Digital photography is the art and science of producing and manipulating digital photographs — photographs that are represented as bit maps. Digital photographs can be produced in a number of ways:
- Directly with a digital camera
- By capturing a frame from a video
- By scanning a conventional photograph
Once a photograph is in digital format, you can apply a wide variety of special effects to it with image enhancing software. You can then print the photo out on a normal printer or send it to a developing studio which will print it out on photographic paper.
Although the resolution of digital photos is not nearly as high as photos produced from film, digital photography is ideal when you need instant, low-resolution pictures. It's especially useful for photos that will be displayed on theWorld Wide Web because Web graphics need to be low resolution anyway so that they can be downloadedquickly.
Practical imaging systems both digital and film, have a limited "dynamic range": the range of luminosity that can be reproduced accurately. Highlights of the subject that are too bright are rendered as white, with no detail; shadows that are too dark are rendered as black. The loss of detail is not abrupt with film, or in dark shadows with digital sensors: some detail is retained as brightness moves out of the dynamic range. "Highlight burn-out" of digital sensors, however, can be abrupt, and highlight detail may be lost. And as the sensor elements for different colors saturate in turn, there can be gross hue or saturation shift in burnt-out highlights.
Some digital cameras can show these blown highlights in the image review, allowing the photographer to re-shoot the picture with a modified exposure. Others compensate for the total contrast of a scene by selectively exposing darker pixels longer. A third technique is used by Fujifilm in its FinePix S3 Pro digital SLR. The image sensor contains additional photodiodes of lower sensitivity than the main ones; these retain detail in parts of the image too bright for the main sensor.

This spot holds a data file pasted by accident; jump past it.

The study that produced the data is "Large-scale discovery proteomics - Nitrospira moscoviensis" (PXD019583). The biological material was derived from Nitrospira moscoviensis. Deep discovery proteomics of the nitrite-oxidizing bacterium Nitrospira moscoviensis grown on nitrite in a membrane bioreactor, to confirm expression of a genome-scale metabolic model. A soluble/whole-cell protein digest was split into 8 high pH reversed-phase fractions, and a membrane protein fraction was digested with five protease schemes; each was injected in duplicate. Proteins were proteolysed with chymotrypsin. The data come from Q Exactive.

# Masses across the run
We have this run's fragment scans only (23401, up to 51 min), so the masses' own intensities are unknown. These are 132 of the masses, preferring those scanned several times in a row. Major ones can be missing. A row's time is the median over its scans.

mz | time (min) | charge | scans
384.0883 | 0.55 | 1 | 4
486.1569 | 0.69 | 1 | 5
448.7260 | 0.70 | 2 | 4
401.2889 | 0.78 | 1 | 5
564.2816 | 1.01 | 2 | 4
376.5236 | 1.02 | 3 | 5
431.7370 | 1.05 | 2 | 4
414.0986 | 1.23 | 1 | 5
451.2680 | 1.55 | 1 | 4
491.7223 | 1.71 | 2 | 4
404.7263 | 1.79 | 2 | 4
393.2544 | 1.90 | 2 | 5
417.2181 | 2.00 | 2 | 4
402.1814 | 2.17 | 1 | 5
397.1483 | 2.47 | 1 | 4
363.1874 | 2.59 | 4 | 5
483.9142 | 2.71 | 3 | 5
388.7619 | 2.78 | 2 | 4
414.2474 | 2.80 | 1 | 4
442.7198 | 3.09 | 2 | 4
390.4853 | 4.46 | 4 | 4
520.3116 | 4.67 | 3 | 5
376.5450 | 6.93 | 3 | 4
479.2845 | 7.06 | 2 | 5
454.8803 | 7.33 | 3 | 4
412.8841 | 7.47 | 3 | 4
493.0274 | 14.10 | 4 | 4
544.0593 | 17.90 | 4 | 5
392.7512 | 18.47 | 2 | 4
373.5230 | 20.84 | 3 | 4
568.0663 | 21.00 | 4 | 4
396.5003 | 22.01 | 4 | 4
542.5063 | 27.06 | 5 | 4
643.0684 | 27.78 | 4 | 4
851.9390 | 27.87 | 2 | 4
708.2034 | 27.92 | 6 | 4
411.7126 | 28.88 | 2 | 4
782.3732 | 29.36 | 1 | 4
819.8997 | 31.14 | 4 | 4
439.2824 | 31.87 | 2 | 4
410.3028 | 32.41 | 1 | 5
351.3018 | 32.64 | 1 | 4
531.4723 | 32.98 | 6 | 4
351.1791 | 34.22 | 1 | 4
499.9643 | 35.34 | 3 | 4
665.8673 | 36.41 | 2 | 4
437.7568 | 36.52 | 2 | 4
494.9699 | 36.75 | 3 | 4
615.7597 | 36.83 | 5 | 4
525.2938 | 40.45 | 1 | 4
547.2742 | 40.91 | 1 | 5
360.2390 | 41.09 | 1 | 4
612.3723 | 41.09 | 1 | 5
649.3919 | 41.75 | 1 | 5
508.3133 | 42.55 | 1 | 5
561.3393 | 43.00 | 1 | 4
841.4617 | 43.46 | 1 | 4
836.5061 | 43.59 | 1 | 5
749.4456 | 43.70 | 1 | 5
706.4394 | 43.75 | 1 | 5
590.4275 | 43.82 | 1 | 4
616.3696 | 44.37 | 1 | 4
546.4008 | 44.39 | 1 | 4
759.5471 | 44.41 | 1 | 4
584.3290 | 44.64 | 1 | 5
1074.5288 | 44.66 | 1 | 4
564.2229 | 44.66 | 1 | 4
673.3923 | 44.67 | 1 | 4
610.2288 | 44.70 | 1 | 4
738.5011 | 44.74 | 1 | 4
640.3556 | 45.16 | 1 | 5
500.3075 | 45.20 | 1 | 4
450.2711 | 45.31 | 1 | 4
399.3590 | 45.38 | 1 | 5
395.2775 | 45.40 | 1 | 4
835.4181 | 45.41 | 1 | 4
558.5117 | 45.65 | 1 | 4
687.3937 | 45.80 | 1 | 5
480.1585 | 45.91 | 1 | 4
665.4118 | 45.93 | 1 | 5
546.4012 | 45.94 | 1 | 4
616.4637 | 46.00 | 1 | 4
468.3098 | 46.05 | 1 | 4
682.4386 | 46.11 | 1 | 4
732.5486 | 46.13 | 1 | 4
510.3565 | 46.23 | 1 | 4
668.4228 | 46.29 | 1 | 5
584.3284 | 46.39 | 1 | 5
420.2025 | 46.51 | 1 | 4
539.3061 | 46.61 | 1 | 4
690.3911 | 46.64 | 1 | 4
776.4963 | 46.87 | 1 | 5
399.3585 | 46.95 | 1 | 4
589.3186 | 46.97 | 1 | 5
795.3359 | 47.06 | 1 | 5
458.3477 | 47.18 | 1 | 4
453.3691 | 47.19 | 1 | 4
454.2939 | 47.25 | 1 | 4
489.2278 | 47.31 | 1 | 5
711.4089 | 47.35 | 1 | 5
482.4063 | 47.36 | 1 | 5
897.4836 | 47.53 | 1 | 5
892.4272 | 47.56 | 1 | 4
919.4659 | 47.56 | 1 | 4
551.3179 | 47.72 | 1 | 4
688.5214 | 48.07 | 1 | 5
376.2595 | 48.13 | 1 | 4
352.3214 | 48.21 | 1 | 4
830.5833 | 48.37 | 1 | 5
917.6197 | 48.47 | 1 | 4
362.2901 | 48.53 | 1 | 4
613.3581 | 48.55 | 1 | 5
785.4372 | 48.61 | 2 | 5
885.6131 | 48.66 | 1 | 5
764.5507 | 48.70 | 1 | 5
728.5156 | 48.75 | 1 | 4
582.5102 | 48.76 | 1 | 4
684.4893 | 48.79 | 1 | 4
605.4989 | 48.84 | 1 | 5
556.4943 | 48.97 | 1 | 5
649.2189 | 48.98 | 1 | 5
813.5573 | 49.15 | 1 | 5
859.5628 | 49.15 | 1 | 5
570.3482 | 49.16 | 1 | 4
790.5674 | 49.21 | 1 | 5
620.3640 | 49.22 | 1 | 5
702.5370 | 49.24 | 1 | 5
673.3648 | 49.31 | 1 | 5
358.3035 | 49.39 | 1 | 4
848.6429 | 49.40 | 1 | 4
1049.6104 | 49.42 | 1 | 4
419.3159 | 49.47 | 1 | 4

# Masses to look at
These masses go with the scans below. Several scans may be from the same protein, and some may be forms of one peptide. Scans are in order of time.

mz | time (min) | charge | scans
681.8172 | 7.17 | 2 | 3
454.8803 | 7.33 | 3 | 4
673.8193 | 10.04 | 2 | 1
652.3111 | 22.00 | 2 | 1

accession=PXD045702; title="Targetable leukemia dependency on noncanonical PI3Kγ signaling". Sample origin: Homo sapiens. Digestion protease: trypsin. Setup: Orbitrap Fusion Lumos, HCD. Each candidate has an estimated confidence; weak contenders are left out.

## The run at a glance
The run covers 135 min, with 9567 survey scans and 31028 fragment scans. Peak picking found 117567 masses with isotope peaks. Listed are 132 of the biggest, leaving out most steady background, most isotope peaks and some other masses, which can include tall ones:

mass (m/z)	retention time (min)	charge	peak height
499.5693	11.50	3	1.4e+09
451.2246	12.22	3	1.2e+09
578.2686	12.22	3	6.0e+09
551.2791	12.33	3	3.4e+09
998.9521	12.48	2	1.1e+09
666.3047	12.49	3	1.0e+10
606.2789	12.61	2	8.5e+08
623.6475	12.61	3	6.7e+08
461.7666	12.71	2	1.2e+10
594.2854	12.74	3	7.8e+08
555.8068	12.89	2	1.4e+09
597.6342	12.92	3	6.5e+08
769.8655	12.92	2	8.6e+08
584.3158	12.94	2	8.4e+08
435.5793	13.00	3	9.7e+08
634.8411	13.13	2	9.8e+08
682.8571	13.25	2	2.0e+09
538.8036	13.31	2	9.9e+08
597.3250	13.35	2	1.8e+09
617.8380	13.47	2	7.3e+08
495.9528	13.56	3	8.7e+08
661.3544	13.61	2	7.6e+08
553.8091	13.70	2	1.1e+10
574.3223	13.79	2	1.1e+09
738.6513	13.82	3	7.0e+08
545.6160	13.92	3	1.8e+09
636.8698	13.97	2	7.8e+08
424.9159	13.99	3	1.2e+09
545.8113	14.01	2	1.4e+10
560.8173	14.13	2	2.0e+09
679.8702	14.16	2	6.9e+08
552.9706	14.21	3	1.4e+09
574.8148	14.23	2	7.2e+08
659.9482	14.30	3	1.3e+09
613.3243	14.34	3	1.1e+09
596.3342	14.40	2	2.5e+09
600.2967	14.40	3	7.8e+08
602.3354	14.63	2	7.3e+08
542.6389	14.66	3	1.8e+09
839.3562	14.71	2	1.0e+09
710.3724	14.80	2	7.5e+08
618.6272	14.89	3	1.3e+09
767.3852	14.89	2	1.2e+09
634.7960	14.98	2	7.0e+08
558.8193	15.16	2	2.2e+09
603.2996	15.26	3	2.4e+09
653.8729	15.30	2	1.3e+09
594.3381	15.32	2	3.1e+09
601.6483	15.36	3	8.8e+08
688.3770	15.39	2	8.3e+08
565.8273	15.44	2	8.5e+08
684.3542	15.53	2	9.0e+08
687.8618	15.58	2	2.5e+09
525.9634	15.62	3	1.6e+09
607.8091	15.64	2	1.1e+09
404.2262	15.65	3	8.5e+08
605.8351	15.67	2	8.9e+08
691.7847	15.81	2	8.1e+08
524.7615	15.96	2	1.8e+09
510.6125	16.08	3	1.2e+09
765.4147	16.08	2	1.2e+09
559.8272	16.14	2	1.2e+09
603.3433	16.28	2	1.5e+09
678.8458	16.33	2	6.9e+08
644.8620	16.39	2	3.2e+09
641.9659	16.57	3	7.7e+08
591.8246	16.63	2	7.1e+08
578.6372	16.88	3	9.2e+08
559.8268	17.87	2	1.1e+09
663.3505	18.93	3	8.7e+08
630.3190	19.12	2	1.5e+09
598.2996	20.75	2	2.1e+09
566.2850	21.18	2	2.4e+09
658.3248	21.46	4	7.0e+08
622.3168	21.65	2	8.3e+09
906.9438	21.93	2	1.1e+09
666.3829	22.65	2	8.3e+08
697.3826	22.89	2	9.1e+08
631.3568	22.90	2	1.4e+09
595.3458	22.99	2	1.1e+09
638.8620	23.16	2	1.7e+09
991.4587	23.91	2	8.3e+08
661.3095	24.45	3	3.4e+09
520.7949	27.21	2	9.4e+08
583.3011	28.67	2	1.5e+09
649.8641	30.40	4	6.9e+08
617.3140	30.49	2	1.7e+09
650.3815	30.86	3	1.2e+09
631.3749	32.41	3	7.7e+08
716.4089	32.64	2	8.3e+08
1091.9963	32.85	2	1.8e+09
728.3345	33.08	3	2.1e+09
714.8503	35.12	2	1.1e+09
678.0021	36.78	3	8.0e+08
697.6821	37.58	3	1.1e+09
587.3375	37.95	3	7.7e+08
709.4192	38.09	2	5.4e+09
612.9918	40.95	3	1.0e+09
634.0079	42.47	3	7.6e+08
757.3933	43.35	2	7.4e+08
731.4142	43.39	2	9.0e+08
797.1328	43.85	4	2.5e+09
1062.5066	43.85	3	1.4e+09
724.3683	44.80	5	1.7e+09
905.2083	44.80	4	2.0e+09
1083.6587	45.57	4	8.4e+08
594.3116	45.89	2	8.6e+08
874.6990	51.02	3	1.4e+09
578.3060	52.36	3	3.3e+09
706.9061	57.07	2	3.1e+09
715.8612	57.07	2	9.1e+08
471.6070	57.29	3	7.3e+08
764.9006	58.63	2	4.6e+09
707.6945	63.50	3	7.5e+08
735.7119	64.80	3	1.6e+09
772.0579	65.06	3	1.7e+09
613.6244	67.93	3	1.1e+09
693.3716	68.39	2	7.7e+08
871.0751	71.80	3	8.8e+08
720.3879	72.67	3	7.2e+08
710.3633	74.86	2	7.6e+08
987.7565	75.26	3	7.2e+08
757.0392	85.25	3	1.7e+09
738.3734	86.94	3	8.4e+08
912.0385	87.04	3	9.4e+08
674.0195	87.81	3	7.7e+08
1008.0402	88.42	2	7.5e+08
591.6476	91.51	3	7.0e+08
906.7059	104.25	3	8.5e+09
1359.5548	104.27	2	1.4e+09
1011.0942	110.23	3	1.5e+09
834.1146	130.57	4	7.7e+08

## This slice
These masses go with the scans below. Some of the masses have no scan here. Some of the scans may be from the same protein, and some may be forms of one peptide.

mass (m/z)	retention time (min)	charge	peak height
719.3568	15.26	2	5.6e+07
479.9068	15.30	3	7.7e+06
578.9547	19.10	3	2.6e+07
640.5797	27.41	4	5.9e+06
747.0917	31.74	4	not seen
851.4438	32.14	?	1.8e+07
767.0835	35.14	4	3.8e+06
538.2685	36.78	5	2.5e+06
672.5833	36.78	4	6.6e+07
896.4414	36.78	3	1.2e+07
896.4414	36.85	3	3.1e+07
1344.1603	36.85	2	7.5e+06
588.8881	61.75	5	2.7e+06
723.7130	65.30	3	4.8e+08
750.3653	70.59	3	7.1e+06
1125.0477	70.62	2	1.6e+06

Image noise / grain
Noise in a digital camera's image is remarkably similar to film grain in a film camera. At high ISO levels (film speed) the grain/noise becomes more apparent in the final image. Although film ISO levels can be lower than digital ISO levels (25 and 50 respectively), digital settings can be changed quickly according to requirements, while film must be physically replaced and protected from all light during such replacement. Additionally, image noise reduction techniques can be used to remove noise from digital images and film grain is fixed. From an artistic point of view, film grain and image noise may be desirable when creating a specific mood for an image. Modern digital cameras have comparable noise/grain at the same ISO as film cameras. Some digital cameras though, do exhibit a pattern in the digital noise that is not found on film.
Speed of use
Turn of the century digital cameras had a long start-up delay compared to film cameras, i.e., the delay from when they are turned on until they are ready to take the first shot, but this is no longer the case for modern digital cameras with start-up times under 1/4 seconds. Similarly, the amount of time needed to write the data for a digital picture to the memory card is now comparable to the amount of time it takes to wind the film on a film camera, with modern digital cameras and modern fast memory cards. Both digital cameras and film cameras have a small delay between when the shutter button is pressed and when the picture is taken – this is the time necessary to autofocus the lens and compute and set the exposure. (This shutter delay is practically zero for SLR and the best DSLR cameras.)
While some film cameras could reach up to 10 fps, like the Canon EOS-1V HS, professional digital SLR cameras can take still photographs at highest frame rates. While the Sony SLT technology allows rates of up to 12 fps, the Canon EOS-1Dx can take stills at a 14fps rate. The Nikon F5 is limited to 36 continuous frames (the length of the film) while the Canon EOS-1D Mark III is able to take about 110 high definition JPEG images before its buffer must be cleared and the remaining space on the storage media can be used. Even Bridge camera such as Fujifilm FinePix HS10 has burst mode 10 frame/s and Panasonic Lumix DMC-FZ100 has 11 frame/s. Moreover FinePix HS10 can take movies at 1000 frame/s at 224x64 pixels with no sound
Film and prints can fade, but digital images can potentially last unchanged forever. However, the media on which the digital images are stored can decay or become corrupt, leading to a loss of image integrity. Film and digital media should be stored under archival conditions for maximum longevity. Without backup it is easier to lose huge amounts of digital data, for example by accidental deletion of folders, or by failure of a mass storage device. In comparison, each generation of copies of film negatives and transparencies is degraded compared to its parent. Film images can easily be converted to digital (by using a digital film scanner for example) with some possible loss of quality.
Colour reproduction (gamut) is dependent on the type and quality of film or sensor used and the quality of the optical system and film processing. Different films and sensors have different color sensitivity; the photographer needs to understand his equipment, the light conditions, and the media used to ensure accurate colour reproduction. Many digital cameras offer RAW format (sensor data), which makes it possible to choose color space in the development stage regardless of camera settings. In effect, the scene is stored as far as the sensor allows, and can to some extent be "rephotographed" with different color balance, exposure, etc.